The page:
House debates

Wednesday, 24 February 2021

Questions without Notice

COVID-19: Vaccination

2:00 pm

Photo of Mark ButlerMark Butler (Hindmarsh, Australian Labor Party, Deputy Manager of Opposition Business in the House of Representatives) Share this | | Hansard source

My question is to the Minister for Health. Can the minister confirm that two elderly Queensland aged-care residents have been given an overdose of the COVID-19 vaccine by a doctor contracted through the government, with one of those residents being hospitalised? Can the minister advise the House what steps the government has taken to ensure that all health professionals administering the COVID-19 vaccine are suitably qualified and trained?

2:01 pm

Photo of Greg HuntGreg Hunt (Flinders, Liberal Party, Minister for Health and Aged Care) Share this | | Hansard source

I'm pleased to be able to answer the question. As advised by the chief medical officer earlier today, the government was notified yesterday evening that, indeed, two patients were provided with a higher-than-prescribed dose level. This was done in breach of the advice. The advice that I have from the deputy chief medical officer, who has conducted an investigation and provided a preliminary report, is, firstly, that the doctor in question was fully registered with AHPRA, had all credentials met and had indeed—and this has been confirmed both by the provider and through examination of electronic records—completed the full training. That training module involves ensuring that dose administration is carried out, that all stages are carried out, the proper techniques for drawing up doses, the supervisory role—so all elements of the training which could have been done and required were put in place.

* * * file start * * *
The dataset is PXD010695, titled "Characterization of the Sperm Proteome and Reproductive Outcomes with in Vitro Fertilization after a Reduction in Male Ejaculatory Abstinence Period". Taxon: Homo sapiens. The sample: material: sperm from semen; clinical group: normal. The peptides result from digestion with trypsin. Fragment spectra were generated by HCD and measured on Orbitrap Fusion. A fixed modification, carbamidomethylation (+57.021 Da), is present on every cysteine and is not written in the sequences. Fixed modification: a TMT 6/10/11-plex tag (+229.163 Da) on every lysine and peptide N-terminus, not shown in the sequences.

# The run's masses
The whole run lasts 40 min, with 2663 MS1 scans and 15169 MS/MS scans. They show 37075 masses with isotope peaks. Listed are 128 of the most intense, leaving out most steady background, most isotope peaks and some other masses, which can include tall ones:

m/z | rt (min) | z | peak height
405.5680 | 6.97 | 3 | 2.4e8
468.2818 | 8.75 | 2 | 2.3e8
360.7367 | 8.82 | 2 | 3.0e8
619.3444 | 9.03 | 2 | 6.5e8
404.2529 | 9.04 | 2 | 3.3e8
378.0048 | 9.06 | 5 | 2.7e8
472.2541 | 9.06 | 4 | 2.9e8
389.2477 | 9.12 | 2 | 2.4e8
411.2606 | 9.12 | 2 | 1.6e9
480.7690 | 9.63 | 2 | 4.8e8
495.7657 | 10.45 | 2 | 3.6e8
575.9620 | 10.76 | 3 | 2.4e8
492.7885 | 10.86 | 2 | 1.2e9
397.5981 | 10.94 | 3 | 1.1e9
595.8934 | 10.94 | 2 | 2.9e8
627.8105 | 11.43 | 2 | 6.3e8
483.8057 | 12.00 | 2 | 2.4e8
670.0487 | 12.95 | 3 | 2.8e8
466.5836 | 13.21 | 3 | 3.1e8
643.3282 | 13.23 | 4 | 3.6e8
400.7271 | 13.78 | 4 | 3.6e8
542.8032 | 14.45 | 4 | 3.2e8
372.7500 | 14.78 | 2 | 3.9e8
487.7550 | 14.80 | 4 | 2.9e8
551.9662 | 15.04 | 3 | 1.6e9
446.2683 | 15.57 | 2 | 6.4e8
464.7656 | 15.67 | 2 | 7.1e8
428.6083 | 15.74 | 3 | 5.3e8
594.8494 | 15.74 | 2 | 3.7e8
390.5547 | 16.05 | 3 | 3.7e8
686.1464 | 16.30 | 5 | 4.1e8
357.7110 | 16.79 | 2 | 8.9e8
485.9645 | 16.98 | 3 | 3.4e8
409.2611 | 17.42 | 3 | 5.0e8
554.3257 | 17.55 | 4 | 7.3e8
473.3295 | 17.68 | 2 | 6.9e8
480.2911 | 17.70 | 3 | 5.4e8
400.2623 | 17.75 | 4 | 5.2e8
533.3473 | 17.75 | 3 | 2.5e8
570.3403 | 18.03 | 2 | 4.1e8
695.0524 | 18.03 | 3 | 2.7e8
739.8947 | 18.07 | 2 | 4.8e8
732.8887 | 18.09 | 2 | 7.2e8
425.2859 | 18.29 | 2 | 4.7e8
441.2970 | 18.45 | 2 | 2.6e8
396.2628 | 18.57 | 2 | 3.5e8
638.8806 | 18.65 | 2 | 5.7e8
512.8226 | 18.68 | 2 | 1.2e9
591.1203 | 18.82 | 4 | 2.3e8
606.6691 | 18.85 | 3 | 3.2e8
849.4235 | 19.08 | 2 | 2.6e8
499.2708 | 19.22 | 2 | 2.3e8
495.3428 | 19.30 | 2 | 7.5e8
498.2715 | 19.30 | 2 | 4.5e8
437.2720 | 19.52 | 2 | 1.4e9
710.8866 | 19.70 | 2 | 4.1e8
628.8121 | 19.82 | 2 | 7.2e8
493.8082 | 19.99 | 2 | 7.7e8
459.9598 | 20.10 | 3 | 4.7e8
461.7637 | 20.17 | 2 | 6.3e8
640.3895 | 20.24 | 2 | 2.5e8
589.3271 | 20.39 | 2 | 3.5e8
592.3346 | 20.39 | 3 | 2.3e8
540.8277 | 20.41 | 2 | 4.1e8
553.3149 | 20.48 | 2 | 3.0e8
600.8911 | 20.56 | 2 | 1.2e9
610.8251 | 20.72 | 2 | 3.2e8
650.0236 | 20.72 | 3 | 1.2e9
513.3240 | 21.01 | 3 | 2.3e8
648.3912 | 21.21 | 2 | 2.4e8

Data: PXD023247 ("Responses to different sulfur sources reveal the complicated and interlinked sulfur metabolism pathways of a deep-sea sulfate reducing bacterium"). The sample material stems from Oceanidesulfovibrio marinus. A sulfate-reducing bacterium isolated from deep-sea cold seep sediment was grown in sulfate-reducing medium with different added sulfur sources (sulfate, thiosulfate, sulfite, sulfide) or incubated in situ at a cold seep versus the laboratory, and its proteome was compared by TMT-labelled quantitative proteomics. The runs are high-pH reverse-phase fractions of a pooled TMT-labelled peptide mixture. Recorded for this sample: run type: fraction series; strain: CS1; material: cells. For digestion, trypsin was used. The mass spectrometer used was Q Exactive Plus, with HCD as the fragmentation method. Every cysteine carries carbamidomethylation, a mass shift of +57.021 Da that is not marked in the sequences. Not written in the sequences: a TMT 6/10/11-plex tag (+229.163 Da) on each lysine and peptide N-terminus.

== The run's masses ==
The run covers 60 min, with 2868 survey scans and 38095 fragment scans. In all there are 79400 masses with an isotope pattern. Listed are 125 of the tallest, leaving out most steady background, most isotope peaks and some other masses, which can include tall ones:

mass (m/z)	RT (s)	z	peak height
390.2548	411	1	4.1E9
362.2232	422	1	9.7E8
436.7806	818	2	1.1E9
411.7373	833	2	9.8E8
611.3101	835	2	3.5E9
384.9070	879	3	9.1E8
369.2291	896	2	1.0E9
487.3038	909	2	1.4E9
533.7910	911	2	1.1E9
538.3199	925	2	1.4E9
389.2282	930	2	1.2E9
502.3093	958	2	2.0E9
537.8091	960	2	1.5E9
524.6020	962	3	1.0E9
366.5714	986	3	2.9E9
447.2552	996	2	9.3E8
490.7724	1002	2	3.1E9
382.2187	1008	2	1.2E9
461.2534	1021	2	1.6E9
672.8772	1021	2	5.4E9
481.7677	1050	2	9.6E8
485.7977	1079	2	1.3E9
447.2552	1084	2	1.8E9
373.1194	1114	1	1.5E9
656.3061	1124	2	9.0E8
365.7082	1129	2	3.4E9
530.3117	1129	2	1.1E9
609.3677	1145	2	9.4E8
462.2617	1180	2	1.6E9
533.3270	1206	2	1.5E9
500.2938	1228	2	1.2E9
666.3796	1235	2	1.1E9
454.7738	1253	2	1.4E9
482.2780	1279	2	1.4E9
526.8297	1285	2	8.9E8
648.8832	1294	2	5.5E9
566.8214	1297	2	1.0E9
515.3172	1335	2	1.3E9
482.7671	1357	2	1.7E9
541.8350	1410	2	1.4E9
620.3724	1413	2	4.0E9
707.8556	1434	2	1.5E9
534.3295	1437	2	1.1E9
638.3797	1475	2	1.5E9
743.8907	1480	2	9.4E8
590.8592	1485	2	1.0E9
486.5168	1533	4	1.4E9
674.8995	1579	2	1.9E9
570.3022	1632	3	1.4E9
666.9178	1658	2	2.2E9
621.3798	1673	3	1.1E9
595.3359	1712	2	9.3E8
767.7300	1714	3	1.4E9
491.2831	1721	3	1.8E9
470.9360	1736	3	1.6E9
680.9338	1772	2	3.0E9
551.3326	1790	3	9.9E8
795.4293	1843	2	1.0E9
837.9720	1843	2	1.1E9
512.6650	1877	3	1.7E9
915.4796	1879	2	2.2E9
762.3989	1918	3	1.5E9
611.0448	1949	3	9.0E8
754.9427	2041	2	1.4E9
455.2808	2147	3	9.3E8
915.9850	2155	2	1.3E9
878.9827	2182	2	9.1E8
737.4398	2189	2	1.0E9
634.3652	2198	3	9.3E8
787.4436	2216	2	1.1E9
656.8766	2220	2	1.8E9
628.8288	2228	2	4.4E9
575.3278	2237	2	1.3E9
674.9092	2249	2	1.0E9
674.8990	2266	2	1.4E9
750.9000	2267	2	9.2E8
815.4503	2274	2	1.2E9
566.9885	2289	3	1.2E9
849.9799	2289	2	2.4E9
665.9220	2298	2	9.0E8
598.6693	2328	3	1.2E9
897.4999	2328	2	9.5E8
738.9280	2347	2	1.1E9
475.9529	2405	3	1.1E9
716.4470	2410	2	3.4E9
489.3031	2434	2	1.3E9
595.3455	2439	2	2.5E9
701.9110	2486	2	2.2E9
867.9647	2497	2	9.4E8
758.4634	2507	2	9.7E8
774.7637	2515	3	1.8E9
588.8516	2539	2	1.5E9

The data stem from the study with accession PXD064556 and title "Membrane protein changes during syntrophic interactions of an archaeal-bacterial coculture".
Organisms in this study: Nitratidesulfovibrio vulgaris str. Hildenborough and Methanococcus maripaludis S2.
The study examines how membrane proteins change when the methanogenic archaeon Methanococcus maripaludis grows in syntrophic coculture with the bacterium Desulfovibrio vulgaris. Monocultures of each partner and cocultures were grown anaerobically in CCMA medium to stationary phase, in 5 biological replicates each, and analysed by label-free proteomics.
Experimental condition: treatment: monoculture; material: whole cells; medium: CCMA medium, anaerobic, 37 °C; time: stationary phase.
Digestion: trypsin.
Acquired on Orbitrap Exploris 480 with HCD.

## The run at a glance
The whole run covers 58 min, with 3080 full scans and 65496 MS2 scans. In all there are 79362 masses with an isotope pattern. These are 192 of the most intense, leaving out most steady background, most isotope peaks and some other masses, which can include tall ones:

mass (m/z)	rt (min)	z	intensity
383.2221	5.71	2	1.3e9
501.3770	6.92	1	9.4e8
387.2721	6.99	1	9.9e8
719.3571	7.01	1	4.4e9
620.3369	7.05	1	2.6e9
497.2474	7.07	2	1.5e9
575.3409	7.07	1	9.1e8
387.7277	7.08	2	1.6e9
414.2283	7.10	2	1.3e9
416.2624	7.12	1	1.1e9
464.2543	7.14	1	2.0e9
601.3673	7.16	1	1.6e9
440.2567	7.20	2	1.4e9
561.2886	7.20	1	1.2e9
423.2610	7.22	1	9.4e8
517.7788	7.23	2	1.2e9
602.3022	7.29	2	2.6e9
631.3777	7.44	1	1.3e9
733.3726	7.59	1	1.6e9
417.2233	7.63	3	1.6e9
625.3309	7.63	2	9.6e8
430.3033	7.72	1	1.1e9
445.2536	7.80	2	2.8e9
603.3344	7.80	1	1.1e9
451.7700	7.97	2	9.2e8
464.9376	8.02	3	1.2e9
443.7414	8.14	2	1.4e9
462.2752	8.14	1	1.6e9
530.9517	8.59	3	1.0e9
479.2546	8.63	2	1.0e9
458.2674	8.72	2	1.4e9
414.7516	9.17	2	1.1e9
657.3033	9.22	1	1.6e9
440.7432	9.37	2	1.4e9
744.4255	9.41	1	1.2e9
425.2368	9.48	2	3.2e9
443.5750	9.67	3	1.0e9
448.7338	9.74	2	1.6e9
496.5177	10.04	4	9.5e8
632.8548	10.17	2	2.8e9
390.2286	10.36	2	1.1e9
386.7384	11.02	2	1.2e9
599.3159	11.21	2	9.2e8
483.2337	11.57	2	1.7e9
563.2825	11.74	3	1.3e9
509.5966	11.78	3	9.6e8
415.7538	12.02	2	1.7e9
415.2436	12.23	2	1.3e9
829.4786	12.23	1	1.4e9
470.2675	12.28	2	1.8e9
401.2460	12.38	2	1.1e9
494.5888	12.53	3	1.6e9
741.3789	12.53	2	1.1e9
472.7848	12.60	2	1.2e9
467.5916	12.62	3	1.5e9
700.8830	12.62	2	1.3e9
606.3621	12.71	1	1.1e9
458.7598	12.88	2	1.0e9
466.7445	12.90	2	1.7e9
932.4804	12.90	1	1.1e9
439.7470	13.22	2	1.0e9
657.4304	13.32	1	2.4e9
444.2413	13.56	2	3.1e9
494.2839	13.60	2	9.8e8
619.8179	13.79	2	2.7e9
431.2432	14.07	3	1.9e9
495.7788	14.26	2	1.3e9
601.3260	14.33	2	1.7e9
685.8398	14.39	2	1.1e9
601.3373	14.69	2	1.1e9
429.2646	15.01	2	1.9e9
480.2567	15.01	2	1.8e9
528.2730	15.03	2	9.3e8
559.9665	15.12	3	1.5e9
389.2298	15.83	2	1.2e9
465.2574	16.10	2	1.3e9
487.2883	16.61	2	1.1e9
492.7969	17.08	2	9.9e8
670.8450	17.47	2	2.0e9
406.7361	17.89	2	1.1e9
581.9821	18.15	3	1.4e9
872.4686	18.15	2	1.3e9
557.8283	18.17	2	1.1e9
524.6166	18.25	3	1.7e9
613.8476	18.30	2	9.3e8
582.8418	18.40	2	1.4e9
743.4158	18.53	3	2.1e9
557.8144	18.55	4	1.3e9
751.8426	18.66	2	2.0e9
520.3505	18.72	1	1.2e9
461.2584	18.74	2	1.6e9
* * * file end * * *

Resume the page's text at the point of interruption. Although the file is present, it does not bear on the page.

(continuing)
Most significantly, the No. 1 focus has been on the health of the patients. In fact, at the advice of authorities, both patients are being monitored in hospital; I think that that's appropriate. We spoke with the Queensland government last night—the deputy chief medical officer, the chief medical officer and myself, with our respective counterparts. In essence, the training of this Australian-trained doctor, the credentials of this Australian-trained doctor and the specific training of this Australian-trained doctor were all carried out in accordance with procedures. Every one of those steps has been checked and rechecked, and none of those steps had been breached.

The advice we have from the deputy chief medical officer is very simple: the doctor involved did the wrong thing. That is a case of unacceptable human error. As a consequence of that, the doctor was stood down. The relevant body, HCA, has been in dialogue with the government today to make sure that all possible steps can and should be taken to ensure this never occurs again. However, all of the necessary required steps involving training were carried out.

We apologise to the families involved. The important thing—and we make this point sincerely—is that this is an individual act of human error. We've seen at many times in many circumstances that whilst a system can prepare, if an individual takes a step it is how we respond. There were three sets of safeguards put in place. All were brought into being. The provider and the government are taking those steps to protect these patients.